I had 1550s in 4 ASS 15" scoops. These were essentially 4530s without the plinth at the bottom. Sounded great to me.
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Post Options Post Options   Thanks (0) Thanks(0)   Quote rastim Quote  Post ReplyReply Direct Link To This Post Posted: 14 January 2017 at 6:50pm
Originally posted by odc04r odc04r wrote:


I'm not sure what you mean about corners, the 45 degree corner reflector pieces maybe in some designs? They are not strictly necessary for low frequency basshorns but as long as you maintain the horn area through the corner and do not shrink it they will be closer to the ideal horn expansion contour and they also add a bit of bracing to a cabinet. Maybe post a picture with an example?

That is exactly what I ment, the corner reflectors, thank you.

And the other pieces I ment were the inner panels, which are "tilted" in small scoop designs and in Super Scoop there are two panels (between the braces, 405 and 406 long) inside the box. Are those to add extra bracing, cause there are two of them and in the smaller box just one? I mean why is it planned with just one panel in small designs? Because in smaller box it is not needed to brace so much, so one panel is enough?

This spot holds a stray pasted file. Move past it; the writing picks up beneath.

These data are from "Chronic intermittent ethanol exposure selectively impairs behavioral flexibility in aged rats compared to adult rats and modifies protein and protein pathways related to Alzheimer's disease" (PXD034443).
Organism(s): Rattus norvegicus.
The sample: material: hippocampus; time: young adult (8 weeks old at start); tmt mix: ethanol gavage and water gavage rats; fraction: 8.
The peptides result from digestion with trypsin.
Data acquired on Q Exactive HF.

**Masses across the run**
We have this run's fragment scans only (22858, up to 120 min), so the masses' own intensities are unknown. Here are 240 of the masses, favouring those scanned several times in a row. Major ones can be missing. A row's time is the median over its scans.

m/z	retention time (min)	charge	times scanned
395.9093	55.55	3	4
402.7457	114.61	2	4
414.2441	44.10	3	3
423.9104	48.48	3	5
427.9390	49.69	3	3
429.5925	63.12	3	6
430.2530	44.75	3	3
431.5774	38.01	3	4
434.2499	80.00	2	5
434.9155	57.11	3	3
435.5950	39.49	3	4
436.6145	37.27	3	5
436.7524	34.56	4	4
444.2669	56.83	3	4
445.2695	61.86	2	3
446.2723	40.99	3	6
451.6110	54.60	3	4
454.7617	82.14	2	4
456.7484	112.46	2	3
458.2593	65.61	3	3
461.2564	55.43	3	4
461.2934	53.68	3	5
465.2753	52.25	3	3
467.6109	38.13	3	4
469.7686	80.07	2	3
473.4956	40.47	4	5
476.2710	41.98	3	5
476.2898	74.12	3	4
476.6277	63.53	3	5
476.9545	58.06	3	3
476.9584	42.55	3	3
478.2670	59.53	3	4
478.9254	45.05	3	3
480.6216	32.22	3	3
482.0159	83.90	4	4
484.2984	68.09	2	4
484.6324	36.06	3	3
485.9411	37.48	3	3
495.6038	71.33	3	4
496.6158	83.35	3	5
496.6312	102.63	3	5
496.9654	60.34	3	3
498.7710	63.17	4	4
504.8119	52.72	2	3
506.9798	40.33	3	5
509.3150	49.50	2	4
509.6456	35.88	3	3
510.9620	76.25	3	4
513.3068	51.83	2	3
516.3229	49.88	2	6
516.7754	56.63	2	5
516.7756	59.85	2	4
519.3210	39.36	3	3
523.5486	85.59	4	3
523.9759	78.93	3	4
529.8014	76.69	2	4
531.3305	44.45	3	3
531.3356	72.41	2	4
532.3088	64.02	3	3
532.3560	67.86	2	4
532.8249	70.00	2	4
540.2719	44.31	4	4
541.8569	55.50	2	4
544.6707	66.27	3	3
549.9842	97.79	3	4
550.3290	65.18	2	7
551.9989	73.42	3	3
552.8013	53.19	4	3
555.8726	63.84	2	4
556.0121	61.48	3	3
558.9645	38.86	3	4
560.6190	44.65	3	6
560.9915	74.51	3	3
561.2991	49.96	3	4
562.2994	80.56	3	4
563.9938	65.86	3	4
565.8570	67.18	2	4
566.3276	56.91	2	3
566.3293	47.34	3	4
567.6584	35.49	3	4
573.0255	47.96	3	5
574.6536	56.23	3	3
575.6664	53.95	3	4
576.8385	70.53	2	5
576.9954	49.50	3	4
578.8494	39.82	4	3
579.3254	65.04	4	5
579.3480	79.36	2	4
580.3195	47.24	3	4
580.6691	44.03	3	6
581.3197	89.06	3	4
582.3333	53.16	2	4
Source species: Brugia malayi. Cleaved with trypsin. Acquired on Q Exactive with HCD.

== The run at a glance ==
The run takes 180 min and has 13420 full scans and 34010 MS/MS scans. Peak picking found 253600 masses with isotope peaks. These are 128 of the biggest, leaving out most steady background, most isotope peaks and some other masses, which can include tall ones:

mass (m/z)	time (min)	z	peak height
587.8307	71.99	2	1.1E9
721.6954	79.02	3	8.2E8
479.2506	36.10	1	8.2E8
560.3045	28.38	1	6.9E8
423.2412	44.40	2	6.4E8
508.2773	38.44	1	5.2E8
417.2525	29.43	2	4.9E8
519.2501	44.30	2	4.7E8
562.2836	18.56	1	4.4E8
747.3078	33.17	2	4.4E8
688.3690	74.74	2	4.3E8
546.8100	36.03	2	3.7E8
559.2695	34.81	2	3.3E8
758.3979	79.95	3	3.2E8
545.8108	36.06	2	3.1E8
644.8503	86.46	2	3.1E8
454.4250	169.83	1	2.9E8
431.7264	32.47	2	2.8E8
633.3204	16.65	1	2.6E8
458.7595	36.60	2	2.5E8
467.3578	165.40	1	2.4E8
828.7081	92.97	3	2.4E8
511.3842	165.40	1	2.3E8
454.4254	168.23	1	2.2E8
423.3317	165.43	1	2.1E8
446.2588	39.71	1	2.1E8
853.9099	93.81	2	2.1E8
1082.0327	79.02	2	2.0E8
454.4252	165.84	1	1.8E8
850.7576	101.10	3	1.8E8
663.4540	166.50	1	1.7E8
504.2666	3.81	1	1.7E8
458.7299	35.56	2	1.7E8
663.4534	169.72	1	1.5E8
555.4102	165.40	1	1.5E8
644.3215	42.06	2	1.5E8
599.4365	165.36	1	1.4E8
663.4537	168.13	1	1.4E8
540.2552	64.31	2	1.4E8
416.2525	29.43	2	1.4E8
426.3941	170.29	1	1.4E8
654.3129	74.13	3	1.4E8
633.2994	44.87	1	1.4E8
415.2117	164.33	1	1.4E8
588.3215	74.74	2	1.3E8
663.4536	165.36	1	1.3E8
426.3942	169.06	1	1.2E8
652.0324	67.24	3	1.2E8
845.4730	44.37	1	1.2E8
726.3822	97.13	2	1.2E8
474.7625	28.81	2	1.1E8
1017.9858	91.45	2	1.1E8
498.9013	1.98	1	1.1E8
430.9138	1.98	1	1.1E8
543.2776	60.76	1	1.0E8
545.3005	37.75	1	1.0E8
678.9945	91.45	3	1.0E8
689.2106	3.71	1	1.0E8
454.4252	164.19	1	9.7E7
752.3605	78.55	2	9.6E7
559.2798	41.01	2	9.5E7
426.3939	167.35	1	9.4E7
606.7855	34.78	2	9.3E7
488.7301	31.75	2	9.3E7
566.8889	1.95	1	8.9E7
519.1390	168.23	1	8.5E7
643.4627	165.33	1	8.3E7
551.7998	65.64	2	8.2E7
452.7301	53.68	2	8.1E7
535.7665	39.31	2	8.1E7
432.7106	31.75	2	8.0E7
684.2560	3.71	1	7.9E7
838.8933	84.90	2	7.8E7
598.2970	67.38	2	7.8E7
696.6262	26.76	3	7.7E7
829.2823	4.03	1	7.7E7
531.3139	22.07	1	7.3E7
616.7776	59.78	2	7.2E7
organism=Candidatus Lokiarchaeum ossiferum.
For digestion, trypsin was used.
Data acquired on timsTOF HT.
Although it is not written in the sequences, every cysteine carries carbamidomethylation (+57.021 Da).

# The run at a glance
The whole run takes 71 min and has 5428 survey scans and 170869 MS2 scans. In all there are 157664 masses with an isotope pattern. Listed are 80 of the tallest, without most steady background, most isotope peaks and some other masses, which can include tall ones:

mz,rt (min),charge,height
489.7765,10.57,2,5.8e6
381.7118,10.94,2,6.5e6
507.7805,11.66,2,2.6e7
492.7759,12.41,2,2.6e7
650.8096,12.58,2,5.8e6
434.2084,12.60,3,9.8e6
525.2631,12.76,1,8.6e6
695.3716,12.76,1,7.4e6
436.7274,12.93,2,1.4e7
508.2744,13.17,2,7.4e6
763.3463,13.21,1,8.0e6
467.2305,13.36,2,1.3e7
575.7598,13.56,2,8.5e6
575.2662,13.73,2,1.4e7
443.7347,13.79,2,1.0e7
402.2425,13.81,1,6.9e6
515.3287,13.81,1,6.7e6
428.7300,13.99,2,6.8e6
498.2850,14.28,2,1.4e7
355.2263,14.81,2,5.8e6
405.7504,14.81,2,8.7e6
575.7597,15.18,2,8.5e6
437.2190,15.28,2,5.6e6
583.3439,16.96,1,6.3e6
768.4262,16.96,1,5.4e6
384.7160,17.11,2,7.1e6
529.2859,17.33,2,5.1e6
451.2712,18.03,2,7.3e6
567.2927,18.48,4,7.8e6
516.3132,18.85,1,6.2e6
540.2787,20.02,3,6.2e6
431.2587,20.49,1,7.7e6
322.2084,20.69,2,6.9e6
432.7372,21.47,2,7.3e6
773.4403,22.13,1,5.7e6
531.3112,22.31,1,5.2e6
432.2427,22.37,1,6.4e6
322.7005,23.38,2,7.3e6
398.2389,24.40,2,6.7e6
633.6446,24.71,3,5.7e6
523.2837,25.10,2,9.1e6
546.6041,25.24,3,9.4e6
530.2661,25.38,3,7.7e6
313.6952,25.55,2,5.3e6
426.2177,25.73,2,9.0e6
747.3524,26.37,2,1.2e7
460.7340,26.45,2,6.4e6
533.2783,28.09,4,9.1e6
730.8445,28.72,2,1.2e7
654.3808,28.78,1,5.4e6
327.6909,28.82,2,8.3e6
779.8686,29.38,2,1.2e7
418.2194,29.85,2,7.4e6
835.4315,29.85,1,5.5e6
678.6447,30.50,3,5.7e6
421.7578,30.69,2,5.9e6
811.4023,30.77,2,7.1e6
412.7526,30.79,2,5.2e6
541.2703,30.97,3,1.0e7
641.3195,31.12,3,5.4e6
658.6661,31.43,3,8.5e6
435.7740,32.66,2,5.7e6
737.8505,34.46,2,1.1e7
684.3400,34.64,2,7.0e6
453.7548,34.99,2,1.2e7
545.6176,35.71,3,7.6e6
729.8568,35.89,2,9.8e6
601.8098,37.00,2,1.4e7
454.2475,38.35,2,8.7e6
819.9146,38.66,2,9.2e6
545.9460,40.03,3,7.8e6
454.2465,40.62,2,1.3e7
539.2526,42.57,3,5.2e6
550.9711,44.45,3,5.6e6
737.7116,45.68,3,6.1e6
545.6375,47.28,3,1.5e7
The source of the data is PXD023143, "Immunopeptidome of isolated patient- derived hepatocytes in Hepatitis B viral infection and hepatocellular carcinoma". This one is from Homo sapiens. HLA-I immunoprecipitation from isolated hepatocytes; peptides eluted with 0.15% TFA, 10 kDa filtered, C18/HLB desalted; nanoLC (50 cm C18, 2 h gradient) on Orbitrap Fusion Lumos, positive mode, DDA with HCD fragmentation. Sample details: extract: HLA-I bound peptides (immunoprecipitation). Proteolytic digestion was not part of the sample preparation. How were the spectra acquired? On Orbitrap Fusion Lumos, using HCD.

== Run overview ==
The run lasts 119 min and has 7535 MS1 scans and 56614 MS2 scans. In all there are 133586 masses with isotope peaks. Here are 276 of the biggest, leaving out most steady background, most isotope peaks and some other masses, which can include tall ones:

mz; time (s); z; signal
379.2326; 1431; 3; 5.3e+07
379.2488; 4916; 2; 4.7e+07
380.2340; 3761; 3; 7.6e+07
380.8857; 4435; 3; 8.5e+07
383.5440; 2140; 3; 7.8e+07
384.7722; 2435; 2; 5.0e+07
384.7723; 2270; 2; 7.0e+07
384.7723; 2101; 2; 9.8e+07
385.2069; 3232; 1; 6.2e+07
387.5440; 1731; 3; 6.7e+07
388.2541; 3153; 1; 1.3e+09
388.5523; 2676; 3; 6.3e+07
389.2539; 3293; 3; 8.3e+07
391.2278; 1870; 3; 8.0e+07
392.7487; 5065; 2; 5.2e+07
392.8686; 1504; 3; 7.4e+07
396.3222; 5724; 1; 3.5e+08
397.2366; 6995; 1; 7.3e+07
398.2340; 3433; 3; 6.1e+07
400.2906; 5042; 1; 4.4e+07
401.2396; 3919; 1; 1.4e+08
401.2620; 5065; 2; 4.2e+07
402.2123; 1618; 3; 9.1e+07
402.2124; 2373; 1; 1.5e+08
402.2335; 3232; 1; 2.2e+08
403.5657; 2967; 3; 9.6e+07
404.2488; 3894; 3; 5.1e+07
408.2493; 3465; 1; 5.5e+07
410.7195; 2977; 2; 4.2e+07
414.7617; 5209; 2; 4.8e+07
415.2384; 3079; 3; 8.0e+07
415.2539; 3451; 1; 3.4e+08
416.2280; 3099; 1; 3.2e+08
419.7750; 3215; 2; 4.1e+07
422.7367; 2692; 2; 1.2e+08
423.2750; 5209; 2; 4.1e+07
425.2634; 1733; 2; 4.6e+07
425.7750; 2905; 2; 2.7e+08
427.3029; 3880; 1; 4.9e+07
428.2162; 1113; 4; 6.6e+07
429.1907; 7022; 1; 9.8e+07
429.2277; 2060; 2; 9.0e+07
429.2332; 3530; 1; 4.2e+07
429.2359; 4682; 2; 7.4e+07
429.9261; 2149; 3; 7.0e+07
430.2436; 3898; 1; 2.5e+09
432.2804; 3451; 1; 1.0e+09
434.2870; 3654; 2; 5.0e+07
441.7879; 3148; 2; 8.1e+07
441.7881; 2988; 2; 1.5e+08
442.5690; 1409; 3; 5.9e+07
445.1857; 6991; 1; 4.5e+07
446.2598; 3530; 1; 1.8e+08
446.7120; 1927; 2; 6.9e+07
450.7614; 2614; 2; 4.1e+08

I hope someone can understand my prattle.... :D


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Post Options Post Options   Thanks (0) Thanks(0)   Quote bob4 Quote  Post ReplyReply Direct Link To This Post Posted: 14 January 2017 at 7:10pm
Originally posted by odc04r odc04r wrote:


Have a read of this paper by Bruce Edgar. It contains the design process for a front loaded horn intended for 50Hz lower Fc cut off. With a rear loaded horn there is no sealed chamber on the front of the driver for damping as this box volume is the outside world and essentially infinite. This changes the design a little but a lot of the thoughts in there are relevant to both front and loaded horns.

Erm, sorry I'm far from an expert, but that paper on FLHs is completely useless in this context…. 

Martin king has a long blurb about backloaded horn design on his page: